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This question pulls content and ideas from a good many of my other questions and their answers, and pulls a lot of things together. I am quite satisfied with my approach here, but seeing as I'm refactoring my app, I might as well ask about my practices and get suggestions for improvements.

This is my search method (thank you for helping me with it, Heslacher):

private static void GetResults(ref string[] query, ref ObservableCollection<int> weight)
{
    int position = -1;

    foreach (string[] array in SearchKeys.Keys)
    {
        position++;
        int length = array.Length;
        int middle = length / 2;
        char firstCharMidArray = array[middle][0];

        foreach (string s in query)
        {
            if (s.Length == 0) continue;

            int min = array[middle][0] < s[0] ? middle : 0;
            int max = array[middle][0] <= s[0] ? array.Length : middle + 1;

            for (int i = min; i < max; i++)
            {
                weight.Add(0);

                if (array[i] == s)
                {
                    if (weight[position] == 0)
                    {
                        Data.SearchList.Add(SearchKeys.Pages[position]);
                    }
                    weight[position]++;
                }
            }
        }
    }
}

It works by pulling data from this:

public static ResourceLoader resourceFile = new ResourceLoader();

    public static string[][] Keys = { resourceFile.GetString("SearchWSOneNote").Split(' '),
                                      resourceFile.GetString("SearchWSMainMenu").Split(' '),
                                      resourceFile.GetString("SearchWSTextMenu").Split(' '),
                                      resourceFile.GetString("SearchWSTextBlockMenu").Split(' '),
                                      resourceFile.GetString("SearchWSTableMenu").Split(' '),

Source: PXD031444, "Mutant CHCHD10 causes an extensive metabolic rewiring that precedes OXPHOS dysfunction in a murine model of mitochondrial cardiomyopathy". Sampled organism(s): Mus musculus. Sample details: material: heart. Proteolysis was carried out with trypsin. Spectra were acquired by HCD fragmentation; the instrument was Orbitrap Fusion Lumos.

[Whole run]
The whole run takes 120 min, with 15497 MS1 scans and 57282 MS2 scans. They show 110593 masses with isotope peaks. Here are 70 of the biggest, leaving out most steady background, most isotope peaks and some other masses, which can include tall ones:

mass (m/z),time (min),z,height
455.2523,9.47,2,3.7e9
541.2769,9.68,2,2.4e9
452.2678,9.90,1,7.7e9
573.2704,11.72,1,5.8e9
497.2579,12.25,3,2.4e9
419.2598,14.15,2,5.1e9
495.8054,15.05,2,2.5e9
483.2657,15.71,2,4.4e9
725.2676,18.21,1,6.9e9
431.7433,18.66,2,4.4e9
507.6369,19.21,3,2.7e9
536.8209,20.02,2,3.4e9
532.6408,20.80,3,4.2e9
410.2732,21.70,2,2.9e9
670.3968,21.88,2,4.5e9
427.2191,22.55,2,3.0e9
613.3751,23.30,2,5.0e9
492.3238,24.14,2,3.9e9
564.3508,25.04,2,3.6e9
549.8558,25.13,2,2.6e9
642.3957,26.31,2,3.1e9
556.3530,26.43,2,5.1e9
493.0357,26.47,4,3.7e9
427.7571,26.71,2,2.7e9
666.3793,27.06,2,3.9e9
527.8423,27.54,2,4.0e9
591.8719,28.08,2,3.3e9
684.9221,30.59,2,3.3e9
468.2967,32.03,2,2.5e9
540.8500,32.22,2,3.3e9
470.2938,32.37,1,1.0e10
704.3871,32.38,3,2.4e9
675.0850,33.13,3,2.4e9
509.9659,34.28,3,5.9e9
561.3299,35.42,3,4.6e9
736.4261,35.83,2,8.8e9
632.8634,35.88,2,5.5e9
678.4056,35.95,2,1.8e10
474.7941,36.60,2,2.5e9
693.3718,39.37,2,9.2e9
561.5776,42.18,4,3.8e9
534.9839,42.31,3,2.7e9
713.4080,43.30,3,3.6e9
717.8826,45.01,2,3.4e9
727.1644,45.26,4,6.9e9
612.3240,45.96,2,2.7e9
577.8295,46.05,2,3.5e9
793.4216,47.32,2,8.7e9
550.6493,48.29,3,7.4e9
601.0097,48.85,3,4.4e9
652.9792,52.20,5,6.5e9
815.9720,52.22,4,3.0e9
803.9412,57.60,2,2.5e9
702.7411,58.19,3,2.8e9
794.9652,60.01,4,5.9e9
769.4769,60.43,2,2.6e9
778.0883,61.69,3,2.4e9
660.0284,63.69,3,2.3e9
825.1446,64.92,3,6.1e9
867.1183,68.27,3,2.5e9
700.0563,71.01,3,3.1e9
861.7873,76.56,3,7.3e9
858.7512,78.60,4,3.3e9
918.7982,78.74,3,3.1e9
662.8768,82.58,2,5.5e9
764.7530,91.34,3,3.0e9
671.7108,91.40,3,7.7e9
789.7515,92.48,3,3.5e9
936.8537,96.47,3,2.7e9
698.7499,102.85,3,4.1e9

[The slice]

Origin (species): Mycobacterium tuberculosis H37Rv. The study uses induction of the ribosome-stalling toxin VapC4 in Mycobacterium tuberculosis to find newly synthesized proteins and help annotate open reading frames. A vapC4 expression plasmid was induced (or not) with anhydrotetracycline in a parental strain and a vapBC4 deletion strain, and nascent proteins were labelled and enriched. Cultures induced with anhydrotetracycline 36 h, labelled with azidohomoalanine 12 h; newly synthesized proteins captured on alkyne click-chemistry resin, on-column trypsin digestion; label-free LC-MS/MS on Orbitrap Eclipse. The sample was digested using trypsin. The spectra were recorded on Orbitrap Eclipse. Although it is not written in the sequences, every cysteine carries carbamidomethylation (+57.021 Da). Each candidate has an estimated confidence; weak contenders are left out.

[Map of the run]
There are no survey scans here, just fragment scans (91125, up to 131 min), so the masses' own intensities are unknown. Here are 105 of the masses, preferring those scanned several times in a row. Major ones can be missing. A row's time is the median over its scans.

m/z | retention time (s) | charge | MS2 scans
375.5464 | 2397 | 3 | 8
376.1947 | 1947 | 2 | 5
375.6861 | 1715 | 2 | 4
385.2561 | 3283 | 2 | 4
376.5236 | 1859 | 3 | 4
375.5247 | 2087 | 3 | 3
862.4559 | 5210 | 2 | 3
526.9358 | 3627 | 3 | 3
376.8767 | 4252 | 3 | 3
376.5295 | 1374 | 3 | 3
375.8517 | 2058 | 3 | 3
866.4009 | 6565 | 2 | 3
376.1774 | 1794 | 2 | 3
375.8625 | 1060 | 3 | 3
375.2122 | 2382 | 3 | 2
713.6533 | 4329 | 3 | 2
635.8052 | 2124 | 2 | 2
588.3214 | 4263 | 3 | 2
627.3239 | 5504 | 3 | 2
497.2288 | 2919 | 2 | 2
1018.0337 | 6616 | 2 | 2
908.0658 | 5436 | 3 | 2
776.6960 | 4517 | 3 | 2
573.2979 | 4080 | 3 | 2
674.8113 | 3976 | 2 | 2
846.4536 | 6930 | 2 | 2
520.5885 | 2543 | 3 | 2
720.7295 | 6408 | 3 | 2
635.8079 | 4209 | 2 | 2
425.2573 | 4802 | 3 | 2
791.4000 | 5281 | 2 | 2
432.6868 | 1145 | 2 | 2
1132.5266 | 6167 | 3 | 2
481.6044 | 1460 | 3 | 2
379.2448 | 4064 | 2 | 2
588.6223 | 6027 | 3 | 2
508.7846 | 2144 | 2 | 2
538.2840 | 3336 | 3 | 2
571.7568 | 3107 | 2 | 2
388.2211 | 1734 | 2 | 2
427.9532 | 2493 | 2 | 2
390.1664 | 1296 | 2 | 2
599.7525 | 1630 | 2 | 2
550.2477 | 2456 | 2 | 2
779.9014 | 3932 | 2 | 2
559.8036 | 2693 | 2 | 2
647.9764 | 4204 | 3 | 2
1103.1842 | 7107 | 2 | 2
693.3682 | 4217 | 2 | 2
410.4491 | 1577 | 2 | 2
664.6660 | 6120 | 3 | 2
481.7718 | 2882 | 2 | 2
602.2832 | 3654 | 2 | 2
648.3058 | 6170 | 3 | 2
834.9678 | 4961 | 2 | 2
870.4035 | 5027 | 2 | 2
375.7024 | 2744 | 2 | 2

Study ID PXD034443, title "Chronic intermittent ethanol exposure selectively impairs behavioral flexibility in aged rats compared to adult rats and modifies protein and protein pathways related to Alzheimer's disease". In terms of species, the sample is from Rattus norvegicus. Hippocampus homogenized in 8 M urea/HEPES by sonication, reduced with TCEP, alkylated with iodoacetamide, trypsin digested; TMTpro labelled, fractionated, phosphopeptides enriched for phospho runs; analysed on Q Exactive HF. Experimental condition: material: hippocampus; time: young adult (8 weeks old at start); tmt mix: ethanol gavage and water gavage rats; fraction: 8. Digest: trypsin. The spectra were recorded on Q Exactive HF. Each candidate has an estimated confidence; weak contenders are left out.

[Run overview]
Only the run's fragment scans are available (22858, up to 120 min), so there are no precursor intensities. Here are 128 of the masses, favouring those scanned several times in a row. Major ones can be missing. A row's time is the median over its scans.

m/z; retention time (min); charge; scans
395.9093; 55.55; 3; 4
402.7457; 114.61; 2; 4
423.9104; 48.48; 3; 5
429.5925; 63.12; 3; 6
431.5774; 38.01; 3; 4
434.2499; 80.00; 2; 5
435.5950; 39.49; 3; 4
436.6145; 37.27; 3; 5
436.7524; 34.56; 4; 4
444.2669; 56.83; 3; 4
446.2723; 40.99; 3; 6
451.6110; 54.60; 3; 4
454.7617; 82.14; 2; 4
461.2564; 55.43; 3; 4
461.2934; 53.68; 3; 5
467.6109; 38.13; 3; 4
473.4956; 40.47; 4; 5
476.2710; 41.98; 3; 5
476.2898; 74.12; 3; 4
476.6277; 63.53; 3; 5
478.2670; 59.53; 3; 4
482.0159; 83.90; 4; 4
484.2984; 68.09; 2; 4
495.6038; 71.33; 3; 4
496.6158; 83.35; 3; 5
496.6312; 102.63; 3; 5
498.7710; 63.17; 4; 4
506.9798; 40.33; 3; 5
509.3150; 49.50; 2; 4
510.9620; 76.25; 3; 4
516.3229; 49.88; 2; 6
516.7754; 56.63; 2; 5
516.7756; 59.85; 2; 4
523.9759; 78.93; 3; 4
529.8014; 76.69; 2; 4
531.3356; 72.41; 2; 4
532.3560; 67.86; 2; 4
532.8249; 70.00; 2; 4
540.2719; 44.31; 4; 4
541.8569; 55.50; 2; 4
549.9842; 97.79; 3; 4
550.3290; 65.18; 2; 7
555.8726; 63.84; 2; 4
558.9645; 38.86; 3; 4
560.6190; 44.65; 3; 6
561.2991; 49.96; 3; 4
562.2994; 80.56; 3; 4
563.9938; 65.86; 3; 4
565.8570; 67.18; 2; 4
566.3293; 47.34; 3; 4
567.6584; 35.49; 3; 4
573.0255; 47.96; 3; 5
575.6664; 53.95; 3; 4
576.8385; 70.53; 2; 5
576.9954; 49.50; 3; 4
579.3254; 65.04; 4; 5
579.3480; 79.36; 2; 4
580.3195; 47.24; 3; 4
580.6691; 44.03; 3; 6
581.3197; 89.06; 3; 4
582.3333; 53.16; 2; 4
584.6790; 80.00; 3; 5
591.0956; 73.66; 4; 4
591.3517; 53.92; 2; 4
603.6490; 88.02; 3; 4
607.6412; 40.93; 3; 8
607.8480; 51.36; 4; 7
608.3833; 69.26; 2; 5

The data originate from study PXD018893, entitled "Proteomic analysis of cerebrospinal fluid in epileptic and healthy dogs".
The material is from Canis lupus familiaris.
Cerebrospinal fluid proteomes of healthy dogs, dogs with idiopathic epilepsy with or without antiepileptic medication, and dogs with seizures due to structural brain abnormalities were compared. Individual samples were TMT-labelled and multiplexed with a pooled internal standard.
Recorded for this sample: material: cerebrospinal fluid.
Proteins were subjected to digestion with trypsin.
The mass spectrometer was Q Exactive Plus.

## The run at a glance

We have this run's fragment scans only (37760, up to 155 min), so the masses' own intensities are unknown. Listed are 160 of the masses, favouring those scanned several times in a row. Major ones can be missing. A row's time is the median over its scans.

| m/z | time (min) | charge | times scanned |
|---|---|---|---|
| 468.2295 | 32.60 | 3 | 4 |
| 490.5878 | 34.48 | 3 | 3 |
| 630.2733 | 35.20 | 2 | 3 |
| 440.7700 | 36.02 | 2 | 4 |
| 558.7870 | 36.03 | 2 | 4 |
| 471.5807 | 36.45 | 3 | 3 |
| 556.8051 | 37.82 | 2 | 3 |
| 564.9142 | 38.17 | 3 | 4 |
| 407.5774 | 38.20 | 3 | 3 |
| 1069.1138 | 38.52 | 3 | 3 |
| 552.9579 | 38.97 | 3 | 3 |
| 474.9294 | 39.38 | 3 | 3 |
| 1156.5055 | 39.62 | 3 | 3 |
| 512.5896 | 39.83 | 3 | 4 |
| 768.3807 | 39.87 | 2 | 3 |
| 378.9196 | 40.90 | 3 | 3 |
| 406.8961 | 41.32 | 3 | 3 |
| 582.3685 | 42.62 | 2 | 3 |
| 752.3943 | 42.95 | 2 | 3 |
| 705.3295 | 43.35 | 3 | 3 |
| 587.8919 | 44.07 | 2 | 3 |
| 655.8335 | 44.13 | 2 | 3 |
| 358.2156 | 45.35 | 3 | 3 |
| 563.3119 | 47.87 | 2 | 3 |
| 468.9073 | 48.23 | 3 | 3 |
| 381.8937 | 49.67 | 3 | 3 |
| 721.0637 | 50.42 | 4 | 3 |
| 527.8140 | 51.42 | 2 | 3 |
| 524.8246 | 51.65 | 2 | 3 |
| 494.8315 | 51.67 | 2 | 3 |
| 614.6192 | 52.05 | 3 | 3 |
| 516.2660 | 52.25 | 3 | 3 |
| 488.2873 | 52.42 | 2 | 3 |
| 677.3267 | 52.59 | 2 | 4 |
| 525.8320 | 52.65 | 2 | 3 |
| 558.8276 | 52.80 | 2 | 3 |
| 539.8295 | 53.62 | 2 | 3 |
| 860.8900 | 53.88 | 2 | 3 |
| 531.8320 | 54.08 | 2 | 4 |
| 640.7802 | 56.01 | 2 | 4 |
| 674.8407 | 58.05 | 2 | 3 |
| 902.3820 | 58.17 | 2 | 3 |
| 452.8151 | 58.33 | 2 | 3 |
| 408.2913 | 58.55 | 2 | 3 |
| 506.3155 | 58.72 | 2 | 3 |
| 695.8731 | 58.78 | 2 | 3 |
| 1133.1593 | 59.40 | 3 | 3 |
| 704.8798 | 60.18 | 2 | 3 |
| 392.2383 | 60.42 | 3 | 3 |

resourceFile.GetString("SearchWSTableCellsMenu").Split(' '),
                                      resourceFile.GetString("SearchWSDrawMenu").Split(' '),
                                      resourceFile.GetString("SearchWSDrawnItemsMenu").Split(' '),
                                      resourceFile.GetString("SearchWSPictureMenu").Split(' '),
                                      resourceFile.GetString("SearchWSFileMenu").Split(' '),
                                      resourceFile.GetString("SearchWSAppBarsMenu").Split(' '),
                                      resourceFile.GetString("SearchWSCharmsMenu").Split(' '),
                                      resourceFile.GetString("SearchWSKeyboardShortcuts").Split(' '),
                                      resourceFile.GetString("SearchWSColorPalate").Split(' ')
                                      /* more here... */ };

public static MenuItem[] Pages = { new MenuItem(resourceFile.GetString("OneNote").TrimStart(' '), typeof(WindowsData.OneNote), Menus.SearchResult),
                                   new MenuItem(resourceFile.GetString("WSMainMenu").TrimStart(' '), typeof(WindowsData.MainMenu), Menus.SearchResult),
                                   new MenuItem(resourceFile.GetString("WSTextMenu").TrimStart(' '), typeof(WindowsData.TextMenu), Menus.SearchResult),
                                   new MenuItem(resourceFile.GetString("WSTextBlockMenu").TrimStart(' '), typeof(WindowsData.TextBlockMenu), Menus.SearchResult),
                                   new MenuItem(resourceFile.GetString("WSTableMenu").TrimStart(' '), typeof(WindowsData.TableMenu), Menus.SearchResult),
                                   new MenuItem(resourceFile.GetString("WSTableCellsMenu").TrimStart(' '), typeof(WindowsData.TableCellsMenu), Menus.SearchResult),
                                   new MenuItem(resourceFile.GetString("WSDrawMenu").TrimStart(' '), typeof(WindowsData.DrawMenu), Menus.SearchResult),
                                   new MenuItem(resourceFile.GetString("WSDrawnItemsMenu").TrimStart(' '), typeof(WindowsData.DrawnItemsMenu), Menus.SearchResult),
                                   new MenuItem(resourceFile.GetString("WSPictureMenu").TrimStart(' '), typeof(WindowsData.PictureMenu), Menus.SearchResult),
                                   new MenuItem(resourceFile.GetString("WSFileMenu").TrimStart(' '), typeof(WindowsData.File), Menus.SearchResult),
                                   new MenuItem(resourceFile.GetString("WSAppBarsMenu").TrimStart(' '), typeof(WindowsData.AppBar), Menus.SearchResult),
                                   new MenuItem(resourceFile.GetString("WSCharmsMenu").TrimStart(' '), typeof(WindowsData.Charms), Menus.SearchResult),
                                   new MenuItem(resourceFile.GetString("WSKeyboardShortcutsMenu").TrimStart(' '), typeof(WindowsData.KeyboardShortcuts), Menus.SearchResult),
                                   new MenuItem(resourceFile.GetString("WSColorPalateMenu").TrimStart(' '), typeof(WindowsData.ColorPalate), Menus.SearchResult) 
                                   /* more here... */ };